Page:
Sunday, August 28, 2005


Prespective on the Iraqi Constitution

posted by Rob at 8:46 AM

The latest from Mark Steyn:
Iraqi nation-building coverage is like one almighty cable-news Hurricane Ahmed. The network correspondents climb into their oilskins and waders and wrap themselves round a lamppost on the boardwalk and insist that civil war's about to make landfall any minute now, devastating the handover/elections/constitution. But it never does. Hurricane Ahmed is simply the breezy back and forth of healthy politicking.
He then lays out what is happening:
What the naysayers cite as the main drawback of Iraq -- it's not a real country, just a phony-baloney jurisdiction cobbled together to suit the administrative convenience of the British Colonial Office, never gonna work, bound to fall apart -- is, in fact, its big advantage: If you want to start an experiment in Middle Eastern liberty, where better than a nation split three ways where no one group can easily dominate the other two? The new constitution provides something for everyone:

The Shia get an acknowledgment that Islam is "the official religion of the state," just as the Church of England is the official church of that state -- though, unlike the Anglican bishops, Iraq's imams won't get permanent seats in the national legislature.

The Kurds get a loose federal structure in which just about everything except national defense and foreign policy is reserved to regions and provinces. I said in the week after Baghdad fell that the Kurds would settle for being Quebec to Iraq's Canada, and so they have.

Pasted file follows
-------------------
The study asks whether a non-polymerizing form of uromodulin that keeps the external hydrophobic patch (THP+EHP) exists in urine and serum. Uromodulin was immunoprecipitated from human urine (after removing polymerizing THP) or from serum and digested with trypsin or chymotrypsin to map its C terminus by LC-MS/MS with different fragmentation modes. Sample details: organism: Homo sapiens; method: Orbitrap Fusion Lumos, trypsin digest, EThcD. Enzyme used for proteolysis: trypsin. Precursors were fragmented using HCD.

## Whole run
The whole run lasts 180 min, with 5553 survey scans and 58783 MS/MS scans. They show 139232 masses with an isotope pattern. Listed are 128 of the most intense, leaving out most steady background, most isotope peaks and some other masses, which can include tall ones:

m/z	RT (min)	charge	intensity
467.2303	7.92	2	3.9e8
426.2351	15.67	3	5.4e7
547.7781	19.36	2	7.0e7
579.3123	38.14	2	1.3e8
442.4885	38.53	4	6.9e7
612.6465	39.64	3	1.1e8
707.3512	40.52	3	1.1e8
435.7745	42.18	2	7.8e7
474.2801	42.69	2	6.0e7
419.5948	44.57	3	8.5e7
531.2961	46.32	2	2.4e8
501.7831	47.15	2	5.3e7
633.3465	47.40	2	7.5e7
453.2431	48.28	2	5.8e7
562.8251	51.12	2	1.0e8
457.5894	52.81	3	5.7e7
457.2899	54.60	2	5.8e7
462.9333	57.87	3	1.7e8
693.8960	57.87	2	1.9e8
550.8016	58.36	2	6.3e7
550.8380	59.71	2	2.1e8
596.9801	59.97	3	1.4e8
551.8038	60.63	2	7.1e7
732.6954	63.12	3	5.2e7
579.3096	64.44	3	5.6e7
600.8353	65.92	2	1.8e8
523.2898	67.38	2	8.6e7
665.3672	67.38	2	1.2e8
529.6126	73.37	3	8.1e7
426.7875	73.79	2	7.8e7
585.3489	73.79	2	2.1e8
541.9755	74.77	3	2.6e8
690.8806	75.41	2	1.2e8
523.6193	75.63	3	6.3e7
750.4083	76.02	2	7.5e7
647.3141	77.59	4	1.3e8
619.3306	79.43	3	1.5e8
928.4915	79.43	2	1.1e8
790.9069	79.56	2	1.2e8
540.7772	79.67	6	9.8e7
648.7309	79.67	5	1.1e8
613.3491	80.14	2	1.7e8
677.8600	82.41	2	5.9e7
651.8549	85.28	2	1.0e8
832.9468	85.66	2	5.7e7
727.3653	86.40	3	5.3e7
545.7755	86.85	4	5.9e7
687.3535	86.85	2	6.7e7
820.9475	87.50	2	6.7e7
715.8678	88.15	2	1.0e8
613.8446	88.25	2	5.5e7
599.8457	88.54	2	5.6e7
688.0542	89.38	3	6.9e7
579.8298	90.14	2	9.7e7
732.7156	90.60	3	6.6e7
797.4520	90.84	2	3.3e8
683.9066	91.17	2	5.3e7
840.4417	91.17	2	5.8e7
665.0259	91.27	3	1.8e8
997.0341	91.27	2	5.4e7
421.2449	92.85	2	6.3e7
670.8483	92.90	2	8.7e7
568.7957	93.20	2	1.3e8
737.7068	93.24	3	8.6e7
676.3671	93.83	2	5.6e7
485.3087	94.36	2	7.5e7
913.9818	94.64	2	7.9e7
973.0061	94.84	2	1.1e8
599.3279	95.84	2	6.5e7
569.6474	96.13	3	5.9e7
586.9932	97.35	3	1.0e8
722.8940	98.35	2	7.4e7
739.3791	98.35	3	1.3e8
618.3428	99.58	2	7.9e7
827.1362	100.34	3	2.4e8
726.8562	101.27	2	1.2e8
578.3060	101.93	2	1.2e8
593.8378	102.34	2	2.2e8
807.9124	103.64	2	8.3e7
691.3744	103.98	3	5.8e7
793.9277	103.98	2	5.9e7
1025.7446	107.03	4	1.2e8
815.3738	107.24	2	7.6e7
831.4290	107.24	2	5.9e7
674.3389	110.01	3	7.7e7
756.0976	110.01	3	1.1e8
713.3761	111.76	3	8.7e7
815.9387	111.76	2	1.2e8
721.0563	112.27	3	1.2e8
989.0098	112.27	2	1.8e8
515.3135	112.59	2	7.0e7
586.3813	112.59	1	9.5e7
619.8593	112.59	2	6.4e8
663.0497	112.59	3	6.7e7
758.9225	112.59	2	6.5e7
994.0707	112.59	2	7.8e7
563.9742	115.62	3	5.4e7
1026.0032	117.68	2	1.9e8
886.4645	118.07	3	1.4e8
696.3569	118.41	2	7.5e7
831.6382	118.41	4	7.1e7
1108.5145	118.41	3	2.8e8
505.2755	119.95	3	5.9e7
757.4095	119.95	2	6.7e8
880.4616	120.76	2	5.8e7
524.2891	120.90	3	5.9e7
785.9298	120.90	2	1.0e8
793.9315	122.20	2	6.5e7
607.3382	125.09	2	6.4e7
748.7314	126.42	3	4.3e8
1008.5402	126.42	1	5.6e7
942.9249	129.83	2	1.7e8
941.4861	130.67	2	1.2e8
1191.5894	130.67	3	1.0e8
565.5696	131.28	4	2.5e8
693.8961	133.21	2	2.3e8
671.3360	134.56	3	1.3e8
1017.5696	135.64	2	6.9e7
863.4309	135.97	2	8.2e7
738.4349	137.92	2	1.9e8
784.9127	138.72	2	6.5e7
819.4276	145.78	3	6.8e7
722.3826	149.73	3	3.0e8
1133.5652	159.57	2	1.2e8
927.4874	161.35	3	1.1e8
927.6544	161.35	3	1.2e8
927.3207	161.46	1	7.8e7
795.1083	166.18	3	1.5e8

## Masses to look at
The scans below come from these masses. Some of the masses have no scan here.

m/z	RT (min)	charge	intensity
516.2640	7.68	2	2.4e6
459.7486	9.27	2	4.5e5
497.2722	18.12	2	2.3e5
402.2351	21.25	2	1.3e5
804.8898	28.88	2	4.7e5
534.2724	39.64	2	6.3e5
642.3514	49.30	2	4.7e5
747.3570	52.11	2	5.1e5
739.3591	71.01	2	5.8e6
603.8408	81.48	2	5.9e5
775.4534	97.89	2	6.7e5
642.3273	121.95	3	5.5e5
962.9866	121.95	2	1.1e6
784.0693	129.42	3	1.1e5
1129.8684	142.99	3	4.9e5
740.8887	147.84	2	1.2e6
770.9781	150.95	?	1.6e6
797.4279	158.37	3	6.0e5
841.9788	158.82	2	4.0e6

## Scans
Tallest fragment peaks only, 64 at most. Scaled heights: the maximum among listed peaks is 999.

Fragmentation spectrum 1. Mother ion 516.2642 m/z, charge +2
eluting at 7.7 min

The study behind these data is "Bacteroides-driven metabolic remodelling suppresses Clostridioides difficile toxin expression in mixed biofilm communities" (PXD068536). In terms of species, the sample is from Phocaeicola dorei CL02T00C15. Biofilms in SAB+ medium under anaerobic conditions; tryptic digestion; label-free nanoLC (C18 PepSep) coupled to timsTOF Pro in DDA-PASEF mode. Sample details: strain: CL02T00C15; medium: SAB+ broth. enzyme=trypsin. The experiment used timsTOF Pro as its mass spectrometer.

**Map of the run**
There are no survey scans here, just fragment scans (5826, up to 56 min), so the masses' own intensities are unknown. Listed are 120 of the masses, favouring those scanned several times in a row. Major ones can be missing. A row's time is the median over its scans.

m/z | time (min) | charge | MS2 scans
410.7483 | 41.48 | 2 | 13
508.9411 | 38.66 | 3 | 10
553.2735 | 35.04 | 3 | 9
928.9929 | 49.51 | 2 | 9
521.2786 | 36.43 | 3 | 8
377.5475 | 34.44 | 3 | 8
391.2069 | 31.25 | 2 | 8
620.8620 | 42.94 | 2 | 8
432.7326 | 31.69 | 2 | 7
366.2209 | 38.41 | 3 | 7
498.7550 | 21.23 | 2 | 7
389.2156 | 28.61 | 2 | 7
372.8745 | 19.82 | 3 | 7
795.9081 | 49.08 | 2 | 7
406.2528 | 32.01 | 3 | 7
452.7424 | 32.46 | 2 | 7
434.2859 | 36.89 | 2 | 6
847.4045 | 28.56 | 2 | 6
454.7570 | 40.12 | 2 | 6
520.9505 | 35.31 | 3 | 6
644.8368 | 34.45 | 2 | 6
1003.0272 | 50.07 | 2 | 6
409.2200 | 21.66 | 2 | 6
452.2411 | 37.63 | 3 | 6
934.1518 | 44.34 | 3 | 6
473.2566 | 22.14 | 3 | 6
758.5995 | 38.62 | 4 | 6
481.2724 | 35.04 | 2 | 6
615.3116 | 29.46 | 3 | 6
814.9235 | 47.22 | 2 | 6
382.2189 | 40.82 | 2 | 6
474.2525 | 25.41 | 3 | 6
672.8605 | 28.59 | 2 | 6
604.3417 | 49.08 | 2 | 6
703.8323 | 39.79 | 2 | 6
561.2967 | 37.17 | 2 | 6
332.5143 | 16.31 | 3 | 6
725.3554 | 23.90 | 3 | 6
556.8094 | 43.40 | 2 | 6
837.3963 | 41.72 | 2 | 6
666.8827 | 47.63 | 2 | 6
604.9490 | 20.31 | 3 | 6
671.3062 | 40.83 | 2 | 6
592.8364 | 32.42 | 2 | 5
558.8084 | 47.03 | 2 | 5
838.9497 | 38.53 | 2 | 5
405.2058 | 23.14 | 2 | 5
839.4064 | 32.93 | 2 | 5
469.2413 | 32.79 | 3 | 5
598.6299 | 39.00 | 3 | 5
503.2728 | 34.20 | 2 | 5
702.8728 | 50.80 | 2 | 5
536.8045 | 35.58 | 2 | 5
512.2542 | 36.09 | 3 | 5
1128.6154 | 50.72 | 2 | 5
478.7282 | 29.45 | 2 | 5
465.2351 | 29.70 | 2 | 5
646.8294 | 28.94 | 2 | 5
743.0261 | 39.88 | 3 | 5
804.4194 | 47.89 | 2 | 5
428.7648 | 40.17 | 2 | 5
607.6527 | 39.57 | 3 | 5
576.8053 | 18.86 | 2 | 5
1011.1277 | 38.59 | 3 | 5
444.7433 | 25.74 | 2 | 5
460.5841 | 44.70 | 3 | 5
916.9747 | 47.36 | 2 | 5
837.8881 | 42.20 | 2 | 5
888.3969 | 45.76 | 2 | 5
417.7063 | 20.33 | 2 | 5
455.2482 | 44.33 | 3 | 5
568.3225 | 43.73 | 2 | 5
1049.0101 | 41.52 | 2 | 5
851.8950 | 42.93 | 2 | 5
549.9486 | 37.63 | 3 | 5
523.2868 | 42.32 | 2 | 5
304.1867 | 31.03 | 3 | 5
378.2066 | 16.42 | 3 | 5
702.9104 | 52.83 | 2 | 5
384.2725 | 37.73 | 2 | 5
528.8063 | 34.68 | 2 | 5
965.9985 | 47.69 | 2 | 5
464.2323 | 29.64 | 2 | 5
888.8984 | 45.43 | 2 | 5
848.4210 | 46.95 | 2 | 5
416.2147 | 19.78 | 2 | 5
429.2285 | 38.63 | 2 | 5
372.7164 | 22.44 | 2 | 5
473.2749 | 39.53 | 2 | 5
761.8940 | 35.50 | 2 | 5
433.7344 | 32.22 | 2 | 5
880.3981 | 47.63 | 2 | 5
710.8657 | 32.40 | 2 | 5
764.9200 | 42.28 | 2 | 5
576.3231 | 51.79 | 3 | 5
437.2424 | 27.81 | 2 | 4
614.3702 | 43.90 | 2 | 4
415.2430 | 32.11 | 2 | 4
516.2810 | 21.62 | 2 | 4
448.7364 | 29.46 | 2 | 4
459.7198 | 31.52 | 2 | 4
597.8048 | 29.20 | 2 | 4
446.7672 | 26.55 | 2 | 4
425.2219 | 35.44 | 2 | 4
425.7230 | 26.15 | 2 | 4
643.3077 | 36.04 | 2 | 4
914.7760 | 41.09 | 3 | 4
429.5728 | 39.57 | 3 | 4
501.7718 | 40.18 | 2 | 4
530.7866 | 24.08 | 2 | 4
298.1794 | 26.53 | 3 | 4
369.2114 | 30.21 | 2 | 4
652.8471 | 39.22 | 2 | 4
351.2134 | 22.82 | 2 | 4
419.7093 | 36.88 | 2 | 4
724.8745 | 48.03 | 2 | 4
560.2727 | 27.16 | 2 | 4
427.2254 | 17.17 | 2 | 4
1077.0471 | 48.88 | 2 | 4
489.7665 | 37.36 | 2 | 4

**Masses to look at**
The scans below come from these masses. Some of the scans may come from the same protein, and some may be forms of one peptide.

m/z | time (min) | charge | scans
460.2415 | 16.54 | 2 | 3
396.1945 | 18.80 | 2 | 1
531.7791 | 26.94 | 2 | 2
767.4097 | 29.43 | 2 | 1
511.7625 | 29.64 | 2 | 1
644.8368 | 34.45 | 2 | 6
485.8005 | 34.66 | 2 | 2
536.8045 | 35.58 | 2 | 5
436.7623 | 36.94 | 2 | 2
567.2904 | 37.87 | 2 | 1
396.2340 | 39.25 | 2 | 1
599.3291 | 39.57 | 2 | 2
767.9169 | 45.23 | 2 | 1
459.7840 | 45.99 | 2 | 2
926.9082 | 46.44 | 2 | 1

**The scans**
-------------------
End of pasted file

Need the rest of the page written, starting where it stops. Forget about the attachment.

The Sunnis, who ran Iraq from their days as Britain's colonial managing class right up to the toppling of Saddam, don't like the federal structure, not least because it's the Kurds and Shia who have the bulk of the oil. So they've been wooed with an arrangement whereby the country's oil revenue will be divided at a national level on a per-capita basis.

If you'd been asked in 2003 to devise an ideal constitution for Iraq's very non-ideal circumstances, it would look something like this: a highly decentralized federation that accepts the reality that Iraq is a Muslim nation but reserves political power for elected legislators -- and divides the oil revenue fairly.
Don;t expect to hear this type of analysis anywhere near a MSM camera,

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